Ion Storage helps to deliver on DLA’s mission to develop energy storage technologies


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$2M Award Supports Technology to Increase Energy Density and Improve Safety

Ion Storage Systems (ISS) announced that it was awarded a $2 million contract from the Defense Logistics Agency (DLA). This award enhances recent funding from the Department of Energy’s (DOE) Advanced Research Project Agency–Energy (ARPA-E). When combined with earlier awards, grants and in-kind commitments from ARPA-E, DOE’s Office of Energy Efficiency and Renewable Energy (EERE), and Army Research Lab (ARL), this new award brings the total federal support for ISS’s breakthrough technology to over $15 million. The new funds are intended to help expedite the domestic production of a solid-state Conformal Wearable Battery (CWB) that will significantly increase the operating time of equipment and weapons systems while eliminating the risk of battery fire or explosions.

“We are extremely pleased that the Defense Logistics Agency has shown confidence in our ability to deliver first-class battery technology,” said Ricky Hanna, ISS CEO. “Their support will be critical in our effort to produce new batteries that are particularly well-suited for military use. Our extreme batteries will be safer and higher performance than anything currently on the market.”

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“Ion Storage is helping to deliver on DLA’s mission to develop energy storage technologies that enhance the capabilities of dismounted warfighters by increasing battery duration and ensuring that batteries can safely withstand the risks of combat,” said Matt Hutchens, DLA BATTNET Program Manager. “These innovations will be vital to meeting America’s combat readiness technology needs.”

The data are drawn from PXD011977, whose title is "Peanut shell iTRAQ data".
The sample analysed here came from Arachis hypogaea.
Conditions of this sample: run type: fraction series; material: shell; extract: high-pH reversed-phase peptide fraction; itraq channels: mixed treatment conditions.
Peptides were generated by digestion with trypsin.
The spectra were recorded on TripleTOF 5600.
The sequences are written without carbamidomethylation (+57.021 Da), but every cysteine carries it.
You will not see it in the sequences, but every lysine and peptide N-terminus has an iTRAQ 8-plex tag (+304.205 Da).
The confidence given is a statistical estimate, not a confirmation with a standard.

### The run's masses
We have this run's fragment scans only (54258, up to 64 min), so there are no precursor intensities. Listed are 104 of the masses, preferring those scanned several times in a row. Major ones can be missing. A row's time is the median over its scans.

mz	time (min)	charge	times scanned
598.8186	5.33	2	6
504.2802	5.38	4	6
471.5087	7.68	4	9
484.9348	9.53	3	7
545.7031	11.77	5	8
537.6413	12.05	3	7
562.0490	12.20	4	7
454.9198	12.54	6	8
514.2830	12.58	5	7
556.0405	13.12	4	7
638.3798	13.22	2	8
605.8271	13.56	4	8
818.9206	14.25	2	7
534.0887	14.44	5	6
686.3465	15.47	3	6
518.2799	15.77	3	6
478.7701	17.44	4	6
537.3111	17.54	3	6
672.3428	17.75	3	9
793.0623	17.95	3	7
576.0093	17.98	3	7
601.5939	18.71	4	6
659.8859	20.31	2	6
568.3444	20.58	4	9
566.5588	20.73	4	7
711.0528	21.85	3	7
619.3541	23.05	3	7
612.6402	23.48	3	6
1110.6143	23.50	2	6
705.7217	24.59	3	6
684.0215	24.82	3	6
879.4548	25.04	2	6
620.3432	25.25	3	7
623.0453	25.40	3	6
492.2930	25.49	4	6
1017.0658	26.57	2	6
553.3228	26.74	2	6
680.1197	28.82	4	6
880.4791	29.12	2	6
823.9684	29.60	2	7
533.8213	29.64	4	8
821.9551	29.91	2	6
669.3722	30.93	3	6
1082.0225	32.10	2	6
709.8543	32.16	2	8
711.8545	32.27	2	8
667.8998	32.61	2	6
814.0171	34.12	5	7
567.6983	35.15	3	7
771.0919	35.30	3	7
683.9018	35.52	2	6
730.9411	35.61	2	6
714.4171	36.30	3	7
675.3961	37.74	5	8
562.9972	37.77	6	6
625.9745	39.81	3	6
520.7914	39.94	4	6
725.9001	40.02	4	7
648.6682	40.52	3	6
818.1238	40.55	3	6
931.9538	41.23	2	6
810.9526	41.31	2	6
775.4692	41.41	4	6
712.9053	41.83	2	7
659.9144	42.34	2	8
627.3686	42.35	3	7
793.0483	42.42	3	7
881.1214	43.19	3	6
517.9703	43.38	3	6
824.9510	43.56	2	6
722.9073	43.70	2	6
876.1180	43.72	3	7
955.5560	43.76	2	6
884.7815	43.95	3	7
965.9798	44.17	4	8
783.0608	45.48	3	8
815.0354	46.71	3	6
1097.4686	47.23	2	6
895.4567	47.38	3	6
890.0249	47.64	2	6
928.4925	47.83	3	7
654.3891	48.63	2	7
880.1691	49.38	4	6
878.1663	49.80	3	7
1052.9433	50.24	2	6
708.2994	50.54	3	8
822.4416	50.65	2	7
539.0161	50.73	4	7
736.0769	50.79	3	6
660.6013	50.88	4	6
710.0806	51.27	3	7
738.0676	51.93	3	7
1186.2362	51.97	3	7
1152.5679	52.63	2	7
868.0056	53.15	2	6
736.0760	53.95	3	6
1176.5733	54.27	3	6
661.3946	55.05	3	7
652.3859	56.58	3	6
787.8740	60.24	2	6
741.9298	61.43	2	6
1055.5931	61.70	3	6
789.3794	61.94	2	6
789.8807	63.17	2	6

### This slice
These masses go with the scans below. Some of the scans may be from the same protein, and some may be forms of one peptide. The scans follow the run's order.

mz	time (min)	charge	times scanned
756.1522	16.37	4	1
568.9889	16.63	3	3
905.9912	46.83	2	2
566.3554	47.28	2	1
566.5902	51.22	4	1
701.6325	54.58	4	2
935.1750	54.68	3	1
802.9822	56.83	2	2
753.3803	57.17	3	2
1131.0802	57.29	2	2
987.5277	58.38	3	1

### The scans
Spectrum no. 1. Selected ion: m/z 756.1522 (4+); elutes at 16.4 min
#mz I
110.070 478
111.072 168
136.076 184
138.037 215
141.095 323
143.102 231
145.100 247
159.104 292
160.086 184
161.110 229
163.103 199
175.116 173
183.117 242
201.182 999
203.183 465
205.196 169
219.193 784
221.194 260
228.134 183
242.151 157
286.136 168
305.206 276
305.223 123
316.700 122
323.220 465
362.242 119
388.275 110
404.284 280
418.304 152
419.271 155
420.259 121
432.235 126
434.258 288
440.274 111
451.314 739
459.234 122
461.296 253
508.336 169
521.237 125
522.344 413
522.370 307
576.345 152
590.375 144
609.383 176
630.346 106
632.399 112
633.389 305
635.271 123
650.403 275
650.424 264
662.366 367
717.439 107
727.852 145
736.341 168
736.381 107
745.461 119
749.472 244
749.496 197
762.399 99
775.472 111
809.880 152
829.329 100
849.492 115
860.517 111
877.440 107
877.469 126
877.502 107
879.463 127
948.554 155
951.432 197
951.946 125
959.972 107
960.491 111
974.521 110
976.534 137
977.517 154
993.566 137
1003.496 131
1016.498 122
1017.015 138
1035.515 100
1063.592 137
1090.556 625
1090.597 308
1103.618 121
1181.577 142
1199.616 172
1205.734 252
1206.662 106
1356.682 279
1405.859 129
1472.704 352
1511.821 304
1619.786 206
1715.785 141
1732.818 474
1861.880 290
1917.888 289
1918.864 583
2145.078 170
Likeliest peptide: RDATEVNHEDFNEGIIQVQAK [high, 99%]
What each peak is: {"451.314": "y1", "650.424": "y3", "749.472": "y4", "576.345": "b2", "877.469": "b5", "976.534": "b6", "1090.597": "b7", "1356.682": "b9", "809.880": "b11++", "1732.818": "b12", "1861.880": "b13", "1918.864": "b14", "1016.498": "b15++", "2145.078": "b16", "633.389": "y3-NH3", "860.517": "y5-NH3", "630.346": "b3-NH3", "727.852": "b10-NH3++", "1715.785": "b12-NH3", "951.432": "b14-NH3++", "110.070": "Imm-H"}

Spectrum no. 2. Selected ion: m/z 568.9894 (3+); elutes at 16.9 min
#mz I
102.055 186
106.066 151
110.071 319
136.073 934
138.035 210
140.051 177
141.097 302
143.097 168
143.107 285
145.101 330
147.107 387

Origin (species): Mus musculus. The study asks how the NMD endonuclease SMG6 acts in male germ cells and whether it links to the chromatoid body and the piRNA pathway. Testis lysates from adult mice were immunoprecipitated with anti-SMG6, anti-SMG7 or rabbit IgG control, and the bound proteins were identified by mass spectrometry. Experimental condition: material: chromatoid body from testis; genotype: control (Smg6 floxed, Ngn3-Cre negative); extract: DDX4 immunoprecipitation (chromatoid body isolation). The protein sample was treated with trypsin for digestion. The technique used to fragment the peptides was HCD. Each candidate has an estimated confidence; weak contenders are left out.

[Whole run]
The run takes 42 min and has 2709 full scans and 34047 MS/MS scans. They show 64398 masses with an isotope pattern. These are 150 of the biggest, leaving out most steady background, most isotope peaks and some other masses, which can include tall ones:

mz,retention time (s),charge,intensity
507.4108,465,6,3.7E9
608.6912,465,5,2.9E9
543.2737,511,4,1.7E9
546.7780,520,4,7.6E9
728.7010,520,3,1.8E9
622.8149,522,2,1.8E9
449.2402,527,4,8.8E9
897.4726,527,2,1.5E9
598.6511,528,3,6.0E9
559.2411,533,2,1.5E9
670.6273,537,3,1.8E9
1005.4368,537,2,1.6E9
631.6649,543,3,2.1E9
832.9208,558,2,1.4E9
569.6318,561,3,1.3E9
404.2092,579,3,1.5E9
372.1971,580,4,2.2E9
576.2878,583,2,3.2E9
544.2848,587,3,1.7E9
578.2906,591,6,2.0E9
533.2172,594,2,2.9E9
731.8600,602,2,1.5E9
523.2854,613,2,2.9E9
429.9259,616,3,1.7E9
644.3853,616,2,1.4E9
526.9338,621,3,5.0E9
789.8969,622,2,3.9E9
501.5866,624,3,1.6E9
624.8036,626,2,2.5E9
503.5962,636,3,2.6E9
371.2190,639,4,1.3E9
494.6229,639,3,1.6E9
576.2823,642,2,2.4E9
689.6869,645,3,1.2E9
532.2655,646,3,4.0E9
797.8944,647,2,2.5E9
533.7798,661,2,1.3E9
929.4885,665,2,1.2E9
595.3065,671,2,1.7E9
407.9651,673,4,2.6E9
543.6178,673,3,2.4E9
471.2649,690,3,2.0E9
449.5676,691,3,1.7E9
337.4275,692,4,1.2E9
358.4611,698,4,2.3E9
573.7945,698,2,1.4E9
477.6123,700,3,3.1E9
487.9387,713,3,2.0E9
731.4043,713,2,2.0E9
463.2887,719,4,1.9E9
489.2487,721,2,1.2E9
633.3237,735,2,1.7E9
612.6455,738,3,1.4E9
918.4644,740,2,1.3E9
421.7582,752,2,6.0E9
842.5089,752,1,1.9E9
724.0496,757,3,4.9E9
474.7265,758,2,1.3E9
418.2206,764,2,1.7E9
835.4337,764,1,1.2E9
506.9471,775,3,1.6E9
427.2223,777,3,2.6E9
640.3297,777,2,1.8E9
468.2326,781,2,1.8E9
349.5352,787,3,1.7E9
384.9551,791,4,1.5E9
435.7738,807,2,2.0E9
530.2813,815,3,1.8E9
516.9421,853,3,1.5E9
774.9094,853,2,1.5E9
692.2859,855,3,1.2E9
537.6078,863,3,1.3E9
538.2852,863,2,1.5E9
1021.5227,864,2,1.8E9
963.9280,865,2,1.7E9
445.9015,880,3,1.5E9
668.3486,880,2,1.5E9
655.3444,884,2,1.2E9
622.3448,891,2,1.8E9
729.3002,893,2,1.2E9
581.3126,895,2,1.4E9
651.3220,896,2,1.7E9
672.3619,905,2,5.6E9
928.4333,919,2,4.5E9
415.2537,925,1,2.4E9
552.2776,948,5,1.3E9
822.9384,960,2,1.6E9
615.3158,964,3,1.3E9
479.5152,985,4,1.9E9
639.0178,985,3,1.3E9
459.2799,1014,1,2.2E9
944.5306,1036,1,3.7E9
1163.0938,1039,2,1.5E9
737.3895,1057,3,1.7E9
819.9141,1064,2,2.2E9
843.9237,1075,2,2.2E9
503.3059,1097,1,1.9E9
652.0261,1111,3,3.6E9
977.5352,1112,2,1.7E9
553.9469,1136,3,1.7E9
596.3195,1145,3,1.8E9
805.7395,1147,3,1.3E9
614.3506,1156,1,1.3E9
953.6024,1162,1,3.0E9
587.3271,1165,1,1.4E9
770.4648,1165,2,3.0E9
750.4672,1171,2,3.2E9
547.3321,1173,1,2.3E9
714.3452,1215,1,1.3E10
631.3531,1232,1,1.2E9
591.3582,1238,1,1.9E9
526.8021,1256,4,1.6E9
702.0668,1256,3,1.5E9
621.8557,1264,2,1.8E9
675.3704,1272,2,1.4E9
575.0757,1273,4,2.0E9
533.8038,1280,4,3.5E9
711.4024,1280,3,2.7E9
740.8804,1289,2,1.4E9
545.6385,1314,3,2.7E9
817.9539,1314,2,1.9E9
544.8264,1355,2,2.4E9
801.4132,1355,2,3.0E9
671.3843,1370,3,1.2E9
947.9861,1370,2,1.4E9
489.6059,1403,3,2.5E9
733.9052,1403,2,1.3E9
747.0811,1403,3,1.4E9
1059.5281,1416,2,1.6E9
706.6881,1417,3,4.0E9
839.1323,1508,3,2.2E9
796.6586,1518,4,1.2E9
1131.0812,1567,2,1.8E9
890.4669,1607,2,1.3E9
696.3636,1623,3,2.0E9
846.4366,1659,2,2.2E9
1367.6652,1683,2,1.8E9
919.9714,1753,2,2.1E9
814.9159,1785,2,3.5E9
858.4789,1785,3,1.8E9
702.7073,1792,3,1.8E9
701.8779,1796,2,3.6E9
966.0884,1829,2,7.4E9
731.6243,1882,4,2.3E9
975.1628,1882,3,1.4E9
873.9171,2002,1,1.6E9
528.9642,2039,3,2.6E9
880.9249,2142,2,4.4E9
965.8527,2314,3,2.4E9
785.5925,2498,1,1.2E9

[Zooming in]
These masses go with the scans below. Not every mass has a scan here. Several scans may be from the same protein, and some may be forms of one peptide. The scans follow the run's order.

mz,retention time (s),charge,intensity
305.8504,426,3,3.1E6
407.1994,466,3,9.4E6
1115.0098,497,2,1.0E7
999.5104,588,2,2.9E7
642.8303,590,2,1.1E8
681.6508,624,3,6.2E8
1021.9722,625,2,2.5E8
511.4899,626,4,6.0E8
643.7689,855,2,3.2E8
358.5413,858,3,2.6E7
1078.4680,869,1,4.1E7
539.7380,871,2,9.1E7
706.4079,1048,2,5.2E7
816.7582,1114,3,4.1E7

The ISS batteries created through this award will increase the usable power of the CWB battery pack by more than 50% for the same size and weight. Further, ISS batteries are nonflammable and resilient under any condition the soldier is likely to experience, including extreme weather and gunfire impacts.

“The past shows us that public/private partnerships are critical to finding and funding technologies that become bedrocks of the future,” added Mark Fields, a Partner at San Francisco-based VC firm Alsop Louie Partners. “ALP is excited to be part of the partnership forged by ISS to fund and accelerate the development and deployment of its unique solid-state battery platform.”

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“ARPA-E is eager to fund the development of a solid state CWB through our RANGE Program. As Ion Storage’s manufacturing method improves and battery production increases to support CWB, I am hopeful that cell costs will decrease substantially over time, opening the door for solid state batteries to be introduced into electric vehicles and other commercial markets,” said Dr. Grigorii Soloveichik, Program Director for ARPA-E.

ISS has joined the Center for Research in Extreme Batteries (CREB) to better serve the defense industry. This consortium is led by the Army Research Lab and the University of Maryland to accelerate advanced batteries for extreme performance in applications such as defense, space, biomedical applications.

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